Diaz, H. F., and R. S. Bradley, 2004. The Hadley circulation: present, past, and future -- An introduction. In The Hadley Circulation: Present, Past, and Future, H. F. Diaz and R. S. Bradley (Eds.), Kluwer Academic, 1-5.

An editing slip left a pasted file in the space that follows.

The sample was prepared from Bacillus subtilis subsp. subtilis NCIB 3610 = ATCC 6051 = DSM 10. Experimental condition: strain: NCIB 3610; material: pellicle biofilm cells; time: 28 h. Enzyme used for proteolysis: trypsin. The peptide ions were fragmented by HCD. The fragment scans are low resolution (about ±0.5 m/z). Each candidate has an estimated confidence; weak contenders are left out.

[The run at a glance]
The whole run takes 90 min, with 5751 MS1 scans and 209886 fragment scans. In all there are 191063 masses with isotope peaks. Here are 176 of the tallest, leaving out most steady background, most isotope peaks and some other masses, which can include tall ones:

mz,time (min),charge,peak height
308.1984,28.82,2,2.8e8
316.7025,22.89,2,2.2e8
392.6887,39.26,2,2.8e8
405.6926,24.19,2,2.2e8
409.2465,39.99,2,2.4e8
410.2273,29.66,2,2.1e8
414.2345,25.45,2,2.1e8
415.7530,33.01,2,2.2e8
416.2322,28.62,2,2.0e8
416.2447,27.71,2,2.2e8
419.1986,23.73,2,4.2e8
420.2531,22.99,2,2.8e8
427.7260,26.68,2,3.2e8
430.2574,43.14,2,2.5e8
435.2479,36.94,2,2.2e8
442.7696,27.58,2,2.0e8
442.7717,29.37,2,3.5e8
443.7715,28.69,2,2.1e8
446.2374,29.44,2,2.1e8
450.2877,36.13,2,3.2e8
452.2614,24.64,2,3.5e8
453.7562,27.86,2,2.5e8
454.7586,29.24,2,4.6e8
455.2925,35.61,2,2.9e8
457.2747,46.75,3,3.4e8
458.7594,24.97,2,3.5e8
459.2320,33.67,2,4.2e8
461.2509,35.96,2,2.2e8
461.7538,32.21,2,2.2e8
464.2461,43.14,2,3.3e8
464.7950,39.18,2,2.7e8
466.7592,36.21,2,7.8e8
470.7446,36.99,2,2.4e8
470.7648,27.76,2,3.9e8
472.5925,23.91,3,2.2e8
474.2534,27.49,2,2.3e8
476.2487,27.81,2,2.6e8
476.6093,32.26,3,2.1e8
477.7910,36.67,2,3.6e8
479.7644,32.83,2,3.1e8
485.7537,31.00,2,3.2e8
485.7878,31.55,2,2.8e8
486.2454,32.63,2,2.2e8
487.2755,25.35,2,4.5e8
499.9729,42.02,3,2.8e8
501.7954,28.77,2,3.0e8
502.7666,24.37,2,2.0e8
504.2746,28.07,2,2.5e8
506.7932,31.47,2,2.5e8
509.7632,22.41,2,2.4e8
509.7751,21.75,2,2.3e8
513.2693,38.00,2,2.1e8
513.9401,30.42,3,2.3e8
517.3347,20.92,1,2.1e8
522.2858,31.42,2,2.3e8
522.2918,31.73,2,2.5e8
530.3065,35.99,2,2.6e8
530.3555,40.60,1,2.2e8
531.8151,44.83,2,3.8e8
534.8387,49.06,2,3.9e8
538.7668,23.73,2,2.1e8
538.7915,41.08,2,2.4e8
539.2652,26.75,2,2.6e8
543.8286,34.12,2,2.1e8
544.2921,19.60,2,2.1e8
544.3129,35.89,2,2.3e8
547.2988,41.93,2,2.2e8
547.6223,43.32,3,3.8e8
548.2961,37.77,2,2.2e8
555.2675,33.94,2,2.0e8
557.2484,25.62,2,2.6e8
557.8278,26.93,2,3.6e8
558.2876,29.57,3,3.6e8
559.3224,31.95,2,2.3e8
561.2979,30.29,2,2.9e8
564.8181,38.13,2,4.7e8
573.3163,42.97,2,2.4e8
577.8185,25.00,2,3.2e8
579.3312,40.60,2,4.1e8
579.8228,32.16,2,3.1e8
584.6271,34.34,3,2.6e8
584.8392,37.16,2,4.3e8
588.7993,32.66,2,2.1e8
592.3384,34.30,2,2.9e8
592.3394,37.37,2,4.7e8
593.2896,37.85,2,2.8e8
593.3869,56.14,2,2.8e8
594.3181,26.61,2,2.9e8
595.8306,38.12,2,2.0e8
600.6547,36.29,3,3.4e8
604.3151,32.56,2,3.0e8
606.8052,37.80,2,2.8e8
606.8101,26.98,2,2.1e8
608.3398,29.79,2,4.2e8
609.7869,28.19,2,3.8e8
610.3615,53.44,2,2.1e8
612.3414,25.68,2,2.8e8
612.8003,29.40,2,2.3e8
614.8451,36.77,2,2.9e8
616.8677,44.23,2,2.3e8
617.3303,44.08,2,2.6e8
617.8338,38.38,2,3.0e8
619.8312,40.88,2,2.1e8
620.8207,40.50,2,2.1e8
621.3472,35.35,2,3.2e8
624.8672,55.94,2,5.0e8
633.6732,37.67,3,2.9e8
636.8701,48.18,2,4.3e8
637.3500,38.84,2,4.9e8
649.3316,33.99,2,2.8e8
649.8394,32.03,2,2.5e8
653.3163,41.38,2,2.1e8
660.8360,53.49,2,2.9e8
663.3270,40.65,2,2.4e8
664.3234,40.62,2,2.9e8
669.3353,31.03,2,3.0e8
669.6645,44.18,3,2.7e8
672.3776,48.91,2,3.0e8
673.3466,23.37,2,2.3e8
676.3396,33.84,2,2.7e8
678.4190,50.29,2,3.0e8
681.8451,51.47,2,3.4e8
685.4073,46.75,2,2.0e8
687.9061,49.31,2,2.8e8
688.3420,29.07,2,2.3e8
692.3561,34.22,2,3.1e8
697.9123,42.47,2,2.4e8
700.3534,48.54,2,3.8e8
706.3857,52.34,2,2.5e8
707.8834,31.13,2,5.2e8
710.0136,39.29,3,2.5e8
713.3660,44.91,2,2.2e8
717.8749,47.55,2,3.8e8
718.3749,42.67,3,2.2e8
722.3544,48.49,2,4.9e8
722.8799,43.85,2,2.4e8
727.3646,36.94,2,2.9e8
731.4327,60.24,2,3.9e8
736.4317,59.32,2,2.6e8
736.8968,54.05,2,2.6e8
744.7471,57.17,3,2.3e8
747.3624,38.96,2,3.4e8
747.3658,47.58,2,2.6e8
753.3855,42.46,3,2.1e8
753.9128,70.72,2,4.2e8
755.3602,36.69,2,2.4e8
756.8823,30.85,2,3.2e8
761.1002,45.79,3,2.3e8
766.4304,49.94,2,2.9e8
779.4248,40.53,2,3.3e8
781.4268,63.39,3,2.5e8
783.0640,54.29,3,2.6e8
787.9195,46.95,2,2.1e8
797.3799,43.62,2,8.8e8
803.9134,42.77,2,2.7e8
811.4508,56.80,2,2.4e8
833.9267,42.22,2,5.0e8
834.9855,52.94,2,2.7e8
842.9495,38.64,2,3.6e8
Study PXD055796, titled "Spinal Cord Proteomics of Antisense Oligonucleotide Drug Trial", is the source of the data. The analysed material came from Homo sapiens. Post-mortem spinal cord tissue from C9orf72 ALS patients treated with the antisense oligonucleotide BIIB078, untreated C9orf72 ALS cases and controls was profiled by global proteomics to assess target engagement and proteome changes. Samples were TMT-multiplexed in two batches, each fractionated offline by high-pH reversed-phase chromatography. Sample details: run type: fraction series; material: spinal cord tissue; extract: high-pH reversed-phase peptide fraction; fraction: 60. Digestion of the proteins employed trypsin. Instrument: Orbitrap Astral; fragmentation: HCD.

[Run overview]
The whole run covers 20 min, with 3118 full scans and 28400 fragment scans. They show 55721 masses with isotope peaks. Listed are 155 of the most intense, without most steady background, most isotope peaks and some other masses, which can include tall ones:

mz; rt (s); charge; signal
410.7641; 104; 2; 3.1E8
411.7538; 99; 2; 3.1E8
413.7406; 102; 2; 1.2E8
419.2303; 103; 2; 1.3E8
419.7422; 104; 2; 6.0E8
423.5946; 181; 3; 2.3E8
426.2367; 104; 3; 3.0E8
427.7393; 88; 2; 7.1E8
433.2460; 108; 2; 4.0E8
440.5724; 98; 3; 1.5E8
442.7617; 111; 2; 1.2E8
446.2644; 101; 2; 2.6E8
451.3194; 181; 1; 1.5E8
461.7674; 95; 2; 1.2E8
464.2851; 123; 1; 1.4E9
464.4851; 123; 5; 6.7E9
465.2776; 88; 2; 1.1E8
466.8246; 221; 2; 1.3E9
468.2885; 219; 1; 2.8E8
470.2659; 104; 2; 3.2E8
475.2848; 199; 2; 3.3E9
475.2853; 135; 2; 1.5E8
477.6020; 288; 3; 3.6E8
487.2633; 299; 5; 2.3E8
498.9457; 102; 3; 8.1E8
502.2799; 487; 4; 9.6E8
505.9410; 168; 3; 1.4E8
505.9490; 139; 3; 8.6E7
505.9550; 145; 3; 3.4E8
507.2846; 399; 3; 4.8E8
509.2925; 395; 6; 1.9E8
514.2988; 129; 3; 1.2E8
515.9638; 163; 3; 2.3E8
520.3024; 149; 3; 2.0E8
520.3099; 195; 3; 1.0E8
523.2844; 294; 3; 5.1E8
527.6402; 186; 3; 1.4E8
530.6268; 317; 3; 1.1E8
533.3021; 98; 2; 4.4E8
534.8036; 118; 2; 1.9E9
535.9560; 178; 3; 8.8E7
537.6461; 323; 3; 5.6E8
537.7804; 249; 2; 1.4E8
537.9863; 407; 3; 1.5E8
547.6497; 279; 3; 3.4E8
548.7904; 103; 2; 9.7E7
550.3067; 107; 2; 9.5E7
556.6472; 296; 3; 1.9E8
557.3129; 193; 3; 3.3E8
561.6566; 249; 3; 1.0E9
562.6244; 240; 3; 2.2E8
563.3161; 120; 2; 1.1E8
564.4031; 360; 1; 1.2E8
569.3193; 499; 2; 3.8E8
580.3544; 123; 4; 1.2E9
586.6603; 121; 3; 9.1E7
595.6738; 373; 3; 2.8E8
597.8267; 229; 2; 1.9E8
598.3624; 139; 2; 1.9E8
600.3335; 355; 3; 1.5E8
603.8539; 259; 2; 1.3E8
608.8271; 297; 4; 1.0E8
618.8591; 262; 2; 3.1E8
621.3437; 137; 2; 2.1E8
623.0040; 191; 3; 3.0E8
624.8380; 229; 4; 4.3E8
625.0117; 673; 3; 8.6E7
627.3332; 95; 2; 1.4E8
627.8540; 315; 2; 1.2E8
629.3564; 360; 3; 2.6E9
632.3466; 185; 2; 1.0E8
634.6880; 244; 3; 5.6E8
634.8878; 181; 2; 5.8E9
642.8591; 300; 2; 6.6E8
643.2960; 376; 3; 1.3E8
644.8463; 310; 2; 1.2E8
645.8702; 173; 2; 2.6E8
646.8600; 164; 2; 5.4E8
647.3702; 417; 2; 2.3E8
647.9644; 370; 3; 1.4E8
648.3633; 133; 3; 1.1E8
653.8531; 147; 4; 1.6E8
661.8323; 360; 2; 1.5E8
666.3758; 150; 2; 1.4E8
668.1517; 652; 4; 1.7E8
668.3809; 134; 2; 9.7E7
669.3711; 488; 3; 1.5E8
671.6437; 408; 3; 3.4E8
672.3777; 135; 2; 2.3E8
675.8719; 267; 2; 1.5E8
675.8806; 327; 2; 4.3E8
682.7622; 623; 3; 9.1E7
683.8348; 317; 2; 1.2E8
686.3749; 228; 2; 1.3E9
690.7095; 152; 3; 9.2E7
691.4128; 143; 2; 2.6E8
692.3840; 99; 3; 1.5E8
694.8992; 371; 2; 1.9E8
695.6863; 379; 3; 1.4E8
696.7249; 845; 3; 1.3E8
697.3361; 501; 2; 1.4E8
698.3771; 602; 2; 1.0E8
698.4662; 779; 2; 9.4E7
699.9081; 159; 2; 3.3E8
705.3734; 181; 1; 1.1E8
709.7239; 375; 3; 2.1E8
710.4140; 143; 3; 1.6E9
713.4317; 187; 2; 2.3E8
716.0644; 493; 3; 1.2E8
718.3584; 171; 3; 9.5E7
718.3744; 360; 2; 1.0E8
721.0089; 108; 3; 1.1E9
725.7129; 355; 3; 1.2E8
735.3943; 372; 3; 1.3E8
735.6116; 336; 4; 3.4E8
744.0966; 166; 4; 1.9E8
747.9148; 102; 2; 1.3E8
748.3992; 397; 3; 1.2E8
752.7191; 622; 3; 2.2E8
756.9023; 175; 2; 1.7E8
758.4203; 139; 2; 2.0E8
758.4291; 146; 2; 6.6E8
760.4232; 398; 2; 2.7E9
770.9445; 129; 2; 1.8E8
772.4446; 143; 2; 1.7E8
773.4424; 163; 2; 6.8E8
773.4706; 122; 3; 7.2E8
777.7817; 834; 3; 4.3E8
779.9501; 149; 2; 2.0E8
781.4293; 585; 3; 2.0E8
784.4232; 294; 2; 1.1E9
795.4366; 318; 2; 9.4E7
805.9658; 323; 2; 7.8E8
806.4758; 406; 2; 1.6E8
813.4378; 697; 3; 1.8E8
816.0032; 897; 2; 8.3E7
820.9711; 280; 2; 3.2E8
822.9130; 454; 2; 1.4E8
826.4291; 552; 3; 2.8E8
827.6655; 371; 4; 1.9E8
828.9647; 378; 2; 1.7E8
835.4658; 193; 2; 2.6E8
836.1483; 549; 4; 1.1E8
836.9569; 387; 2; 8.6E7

Near the turn of the eighteenth century, two eminent British scientists -- Sir Edmund Halley (of comet fame) and Sir George Hadley -- put forth a conceptual framework aimed at explaining the nature of the observed wind patterns in the tropics. These early attempts at synthesizing what was known about the causes of the large-scale atmospheric circulation were amazingly prescient, providing the first scientific explanations of the phenomenon that now bears Hadley's name. This large-scale meridional overturning circulation spans half the area of the globe, and variability within this system affects the lives of billions of people. Along with the large-scale zonal tropical cells named after Sir Gilbert Walker, the Hadley circulation comprises fundamental regulators of the earth's energy budget. Although the Hadley circulation is a well-known concept, surprisingly little attention has been paid to understanding the variability of the system on long time scales. This book is a step towards addressing the question of the nature and causes of changes in the Hadley circulation on multiple time scales.